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Child protection

Disabled boy
© UNICEF Viet Nam/2013/Truong Viet Hung
Dan was born with disabilities in Viet Nam. He has been helped by a social worker supported by UNICEF.

Across East Asia and the Pacific, vast numbers of children continue to experience grave violations of their rights and safety. Child protection is a critical issue in the region and one that is an increasingly important part of UNICEF’s work. The most common violations include:

  • trafficking
  • sexual exploitation
  • violence, abuse and neglect
  • child labour
  • child soldiers
  • children in institutions
  • unlawful detention

Many of these problems cut across age, sex, race, religion and class. Children may suffer abuse whether their families are rich or poor. Nonetheless, inequality plays a role. Programmes and services that may help prevent violations or provide remedies are less available to the poor and marginalized.

For this reason, and because of the range and complexity of child protection issues, UNICEF advocates the development of national child protection systems or stronger child and family welfare systems, much like the education and health systems that countries established decades ago. This approach is more comprehensive than dealing with each protection issue separately. It requires collaboration from legal and regulatory systems, social welfare systems, and behaviour change systems.

By nature, a systems-building approach obliges governments to extend a wider range of services to all communities and groups, reducing disparities in the process. A systems-building approach is more effective, resource efficient and sustainable for achieving long-term positive impacts on protecting children. While governments provide leadership, this approach also requires partnerships with a broad range of actors including civil society, faith-based organizations, community leaders, social workers, teachers and law enforcement officers.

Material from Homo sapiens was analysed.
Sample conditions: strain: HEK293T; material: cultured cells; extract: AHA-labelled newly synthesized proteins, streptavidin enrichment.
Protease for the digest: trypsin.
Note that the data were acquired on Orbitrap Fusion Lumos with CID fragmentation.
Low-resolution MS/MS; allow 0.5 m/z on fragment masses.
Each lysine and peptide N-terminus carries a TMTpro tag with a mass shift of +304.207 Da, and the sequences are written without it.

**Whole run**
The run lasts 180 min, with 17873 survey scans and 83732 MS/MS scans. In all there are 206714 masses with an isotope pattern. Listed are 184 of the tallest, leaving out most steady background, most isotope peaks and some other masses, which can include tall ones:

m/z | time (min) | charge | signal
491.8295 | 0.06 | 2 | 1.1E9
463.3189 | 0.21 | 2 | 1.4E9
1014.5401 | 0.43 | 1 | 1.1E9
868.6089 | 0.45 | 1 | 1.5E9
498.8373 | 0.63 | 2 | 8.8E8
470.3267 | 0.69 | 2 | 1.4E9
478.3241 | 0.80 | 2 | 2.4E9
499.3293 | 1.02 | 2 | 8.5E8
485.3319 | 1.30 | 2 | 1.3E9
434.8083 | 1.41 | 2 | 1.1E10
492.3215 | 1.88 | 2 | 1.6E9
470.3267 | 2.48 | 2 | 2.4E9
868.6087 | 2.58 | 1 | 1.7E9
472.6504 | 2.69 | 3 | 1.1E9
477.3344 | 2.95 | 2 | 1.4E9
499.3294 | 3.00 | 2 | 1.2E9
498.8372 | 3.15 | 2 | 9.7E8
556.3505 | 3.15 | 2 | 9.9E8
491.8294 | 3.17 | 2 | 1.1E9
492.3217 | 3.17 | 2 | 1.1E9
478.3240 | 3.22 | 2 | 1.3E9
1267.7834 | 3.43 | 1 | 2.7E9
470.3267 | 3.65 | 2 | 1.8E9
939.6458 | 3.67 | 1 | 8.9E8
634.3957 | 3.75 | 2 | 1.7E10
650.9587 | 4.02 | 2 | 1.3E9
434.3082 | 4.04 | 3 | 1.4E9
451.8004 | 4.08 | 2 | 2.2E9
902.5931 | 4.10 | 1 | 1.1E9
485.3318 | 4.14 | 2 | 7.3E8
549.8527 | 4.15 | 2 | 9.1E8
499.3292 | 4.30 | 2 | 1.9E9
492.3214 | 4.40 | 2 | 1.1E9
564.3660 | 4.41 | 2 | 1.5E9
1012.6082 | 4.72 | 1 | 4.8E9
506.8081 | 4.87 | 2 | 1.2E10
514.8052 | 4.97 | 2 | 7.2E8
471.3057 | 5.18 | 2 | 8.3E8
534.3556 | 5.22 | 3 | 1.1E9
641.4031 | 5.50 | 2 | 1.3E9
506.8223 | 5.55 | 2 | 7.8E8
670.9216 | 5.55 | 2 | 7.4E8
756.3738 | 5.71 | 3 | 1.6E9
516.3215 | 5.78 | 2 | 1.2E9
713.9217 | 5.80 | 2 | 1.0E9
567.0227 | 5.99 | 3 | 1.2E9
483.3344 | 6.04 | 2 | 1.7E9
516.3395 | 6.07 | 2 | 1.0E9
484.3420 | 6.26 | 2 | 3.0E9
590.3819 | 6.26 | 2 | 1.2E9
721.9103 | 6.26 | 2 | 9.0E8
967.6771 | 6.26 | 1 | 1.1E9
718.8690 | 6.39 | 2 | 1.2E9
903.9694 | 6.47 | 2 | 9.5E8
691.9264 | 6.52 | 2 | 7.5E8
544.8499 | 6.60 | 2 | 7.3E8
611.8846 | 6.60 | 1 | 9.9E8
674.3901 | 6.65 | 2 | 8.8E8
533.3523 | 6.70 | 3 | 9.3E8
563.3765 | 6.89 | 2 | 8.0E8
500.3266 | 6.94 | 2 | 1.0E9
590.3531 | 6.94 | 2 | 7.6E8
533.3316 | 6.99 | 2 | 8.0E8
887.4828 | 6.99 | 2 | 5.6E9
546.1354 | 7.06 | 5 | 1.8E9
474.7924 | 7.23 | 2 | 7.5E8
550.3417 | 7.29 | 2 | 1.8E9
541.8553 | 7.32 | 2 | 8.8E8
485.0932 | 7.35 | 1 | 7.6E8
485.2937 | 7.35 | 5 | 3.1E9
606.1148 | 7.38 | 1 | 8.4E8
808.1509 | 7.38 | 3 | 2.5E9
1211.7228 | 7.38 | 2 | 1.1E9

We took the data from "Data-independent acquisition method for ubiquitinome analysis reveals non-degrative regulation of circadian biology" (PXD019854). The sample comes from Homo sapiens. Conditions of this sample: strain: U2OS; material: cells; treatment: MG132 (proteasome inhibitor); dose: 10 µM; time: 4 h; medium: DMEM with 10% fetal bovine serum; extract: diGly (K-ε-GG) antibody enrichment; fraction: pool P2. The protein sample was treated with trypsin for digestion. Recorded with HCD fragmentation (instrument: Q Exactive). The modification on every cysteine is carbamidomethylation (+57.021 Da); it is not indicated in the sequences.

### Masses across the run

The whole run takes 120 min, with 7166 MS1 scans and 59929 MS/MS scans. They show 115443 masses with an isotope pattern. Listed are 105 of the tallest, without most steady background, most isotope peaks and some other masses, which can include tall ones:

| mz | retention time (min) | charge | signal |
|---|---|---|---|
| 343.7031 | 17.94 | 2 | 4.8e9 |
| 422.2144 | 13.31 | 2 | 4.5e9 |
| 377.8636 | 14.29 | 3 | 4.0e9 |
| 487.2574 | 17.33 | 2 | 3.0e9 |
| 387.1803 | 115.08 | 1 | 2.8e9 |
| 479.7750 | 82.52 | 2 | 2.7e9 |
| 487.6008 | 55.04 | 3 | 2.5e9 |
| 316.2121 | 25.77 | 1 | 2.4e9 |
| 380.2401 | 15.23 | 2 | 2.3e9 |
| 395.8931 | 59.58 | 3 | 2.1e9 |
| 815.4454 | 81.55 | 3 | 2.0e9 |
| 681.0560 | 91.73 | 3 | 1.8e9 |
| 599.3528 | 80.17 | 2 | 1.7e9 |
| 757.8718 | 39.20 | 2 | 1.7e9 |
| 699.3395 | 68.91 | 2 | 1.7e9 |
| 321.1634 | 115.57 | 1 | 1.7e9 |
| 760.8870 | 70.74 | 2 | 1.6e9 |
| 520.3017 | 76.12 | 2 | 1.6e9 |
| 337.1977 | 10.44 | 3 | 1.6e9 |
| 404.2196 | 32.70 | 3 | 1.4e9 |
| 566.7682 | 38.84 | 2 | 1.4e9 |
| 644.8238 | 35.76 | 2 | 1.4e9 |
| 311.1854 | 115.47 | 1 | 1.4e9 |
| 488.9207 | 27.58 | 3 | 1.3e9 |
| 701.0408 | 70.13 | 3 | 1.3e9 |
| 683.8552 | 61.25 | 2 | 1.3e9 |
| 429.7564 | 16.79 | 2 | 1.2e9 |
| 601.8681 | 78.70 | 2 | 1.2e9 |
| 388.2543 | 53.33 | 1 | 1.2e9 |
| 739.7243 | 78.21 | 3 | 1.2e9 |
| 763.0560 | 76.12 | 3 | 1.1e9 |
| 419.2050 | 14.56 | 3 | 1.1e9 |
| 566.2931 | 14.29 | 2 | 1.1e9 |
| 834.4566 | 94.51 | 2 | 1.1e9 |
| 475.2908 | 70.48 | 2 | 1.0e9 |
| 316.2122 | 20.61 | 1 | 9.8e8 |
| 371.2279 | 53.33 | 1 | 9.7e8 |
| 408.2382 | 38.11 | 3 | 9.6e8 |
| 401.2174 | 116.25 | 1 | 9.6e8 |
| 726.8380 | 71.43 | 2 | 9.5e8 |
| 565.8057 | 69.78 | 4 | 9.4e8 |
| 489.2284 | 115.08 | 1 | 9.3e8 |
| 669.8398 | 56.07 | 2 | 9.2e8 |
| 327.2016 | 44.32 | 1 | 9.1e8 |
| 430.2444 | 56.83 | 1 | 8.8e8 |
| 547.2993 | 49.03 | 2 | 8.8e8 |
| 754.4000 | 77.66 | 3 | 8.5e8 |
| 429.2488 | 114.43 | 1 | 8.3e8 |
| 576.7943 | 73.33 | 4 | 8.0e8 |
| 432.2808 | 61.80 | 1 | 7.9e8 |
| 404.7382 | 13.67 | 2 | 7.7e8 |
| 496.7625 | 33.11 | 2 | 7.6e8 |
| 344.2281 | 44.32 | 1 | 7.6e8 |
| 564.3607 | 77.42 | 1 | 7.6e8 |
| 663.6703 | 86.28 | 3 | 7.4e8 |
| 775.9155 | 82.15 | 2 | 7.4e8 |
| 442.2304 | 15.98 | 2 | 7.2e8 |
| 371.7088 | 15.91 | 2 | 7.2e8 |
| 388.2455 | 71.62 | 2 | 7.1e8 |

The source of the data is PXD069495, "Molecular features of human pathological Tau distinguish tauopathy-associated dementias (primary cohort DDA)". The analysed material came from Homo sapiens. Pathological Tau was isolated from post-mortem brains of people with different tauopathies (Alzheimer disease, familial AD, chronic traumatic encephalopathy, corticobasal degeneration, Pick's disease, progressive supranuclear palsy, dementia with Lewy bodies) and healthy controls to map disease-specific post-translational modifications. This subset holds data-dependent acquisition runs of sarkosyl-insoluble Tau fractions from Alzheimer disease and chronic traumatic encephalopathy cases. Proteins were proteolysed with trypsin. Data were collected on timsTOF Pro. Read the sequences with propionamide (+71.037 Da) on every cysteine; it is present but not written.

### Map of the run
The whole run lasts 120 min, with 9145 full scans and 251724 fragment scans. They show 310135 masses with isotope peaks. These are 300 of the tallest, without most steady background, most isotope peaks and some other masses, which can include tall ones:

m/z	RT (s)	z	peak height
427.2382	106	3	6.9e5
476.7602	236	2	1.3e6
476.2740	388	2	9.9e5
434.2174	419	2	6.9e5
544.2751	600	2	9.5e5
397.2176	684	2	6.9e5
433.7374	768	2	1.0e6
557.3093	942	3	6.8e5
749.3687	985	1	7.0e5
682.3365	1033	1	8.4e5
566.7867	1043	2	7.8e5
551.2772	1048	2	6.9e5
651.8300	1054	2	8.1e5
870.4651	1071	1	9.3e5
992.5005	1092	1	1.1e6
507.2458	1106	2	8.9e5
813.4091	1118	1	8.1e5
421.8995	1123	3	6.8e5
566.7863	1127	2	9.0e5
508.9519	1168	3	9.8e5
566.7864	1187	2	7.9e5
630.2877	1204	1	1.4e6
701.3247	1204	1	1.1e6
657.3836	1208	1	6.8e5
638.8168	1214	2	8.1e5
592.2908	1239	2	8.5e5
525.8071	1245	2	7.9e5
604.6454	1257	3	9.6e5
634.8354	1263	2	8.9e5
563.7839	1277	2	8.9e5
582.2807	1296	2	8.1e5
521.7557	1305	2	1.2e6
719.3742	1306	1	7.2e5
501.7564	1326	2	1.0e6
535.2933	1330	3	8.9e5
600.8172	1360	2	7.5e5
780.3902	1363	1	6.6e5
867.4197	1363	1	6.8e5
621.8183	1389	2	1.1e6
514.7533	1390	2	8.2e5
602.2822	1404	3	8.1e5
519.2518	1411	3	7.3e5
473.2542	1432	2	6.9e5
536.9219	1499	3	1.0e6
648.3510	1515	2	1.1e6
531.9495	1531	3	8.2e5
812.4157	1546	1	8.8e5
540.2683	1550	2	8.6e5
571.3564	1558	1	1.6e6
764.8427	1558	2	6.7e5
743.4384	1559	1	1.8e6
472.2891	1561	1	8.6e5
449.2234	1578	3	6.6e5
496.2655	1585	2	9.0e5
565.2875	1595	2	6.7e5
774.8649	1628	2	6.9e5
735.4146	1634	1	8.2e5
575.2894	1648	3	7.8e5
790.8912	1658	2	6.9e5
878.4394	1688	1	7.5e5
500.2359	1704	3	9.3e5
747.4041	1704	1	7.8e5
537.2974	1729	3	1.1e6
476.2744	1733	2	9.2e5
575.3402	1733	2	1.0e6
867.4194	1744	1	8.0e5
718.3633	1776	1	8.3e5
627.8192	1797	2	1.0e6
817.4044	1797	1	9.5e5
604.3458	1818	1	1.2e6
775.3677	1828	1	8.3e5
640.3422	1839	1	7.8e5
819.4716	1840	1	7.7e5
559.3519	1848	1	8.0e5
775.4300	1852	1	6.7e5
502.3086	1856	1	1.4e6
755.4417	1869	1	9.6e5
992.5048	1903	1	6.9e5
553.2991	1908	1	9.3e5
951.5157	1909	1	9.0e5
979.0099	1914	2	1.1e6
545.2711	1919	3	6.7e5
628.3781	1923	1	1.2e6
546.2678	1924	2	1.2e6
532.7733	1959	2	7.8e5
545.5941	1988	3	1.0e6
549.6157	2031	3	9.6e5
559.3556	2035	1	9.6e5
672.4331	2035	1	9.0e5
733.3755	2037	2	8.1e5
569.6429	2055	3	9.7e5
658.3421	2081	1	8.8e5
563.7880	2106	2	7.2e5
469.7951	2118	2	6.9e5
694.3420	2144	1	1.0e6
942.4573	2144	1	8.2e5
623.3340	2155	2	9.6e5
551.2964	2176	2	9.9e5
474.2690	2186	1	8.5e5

Strengthening social work as a profession is critical to building these systems. UNICEF has helped develop training programmes and guidelines for this in several countries, including Cambodia, Indonesia, Mongolia and Viet Nam.

Other interventions:

  • Under the United Nations Security Council Resolution 1612 on Children Affected by Armed Conflict, UNICEF has and will continue to gather information on the recruitment and use of child soldiers in violation of applicable international law and on other violations and abuses committed against children in situations of armed conflict.
  • UNICEF champions alternatives to institutions such as orphanages, in order to strengthen and preserve families.
  • UNICEF has initiatives to improve how justice systems in 11 countries deal with children. These include developing child-friendly procedures for investigations and conduct in courtrooms, as well as training of law enforcement officials.
  • UNICEF works with partner agencies to develop a package of evidence to inform and mobilize governments in the region to address child protection issues and develop child protection systems.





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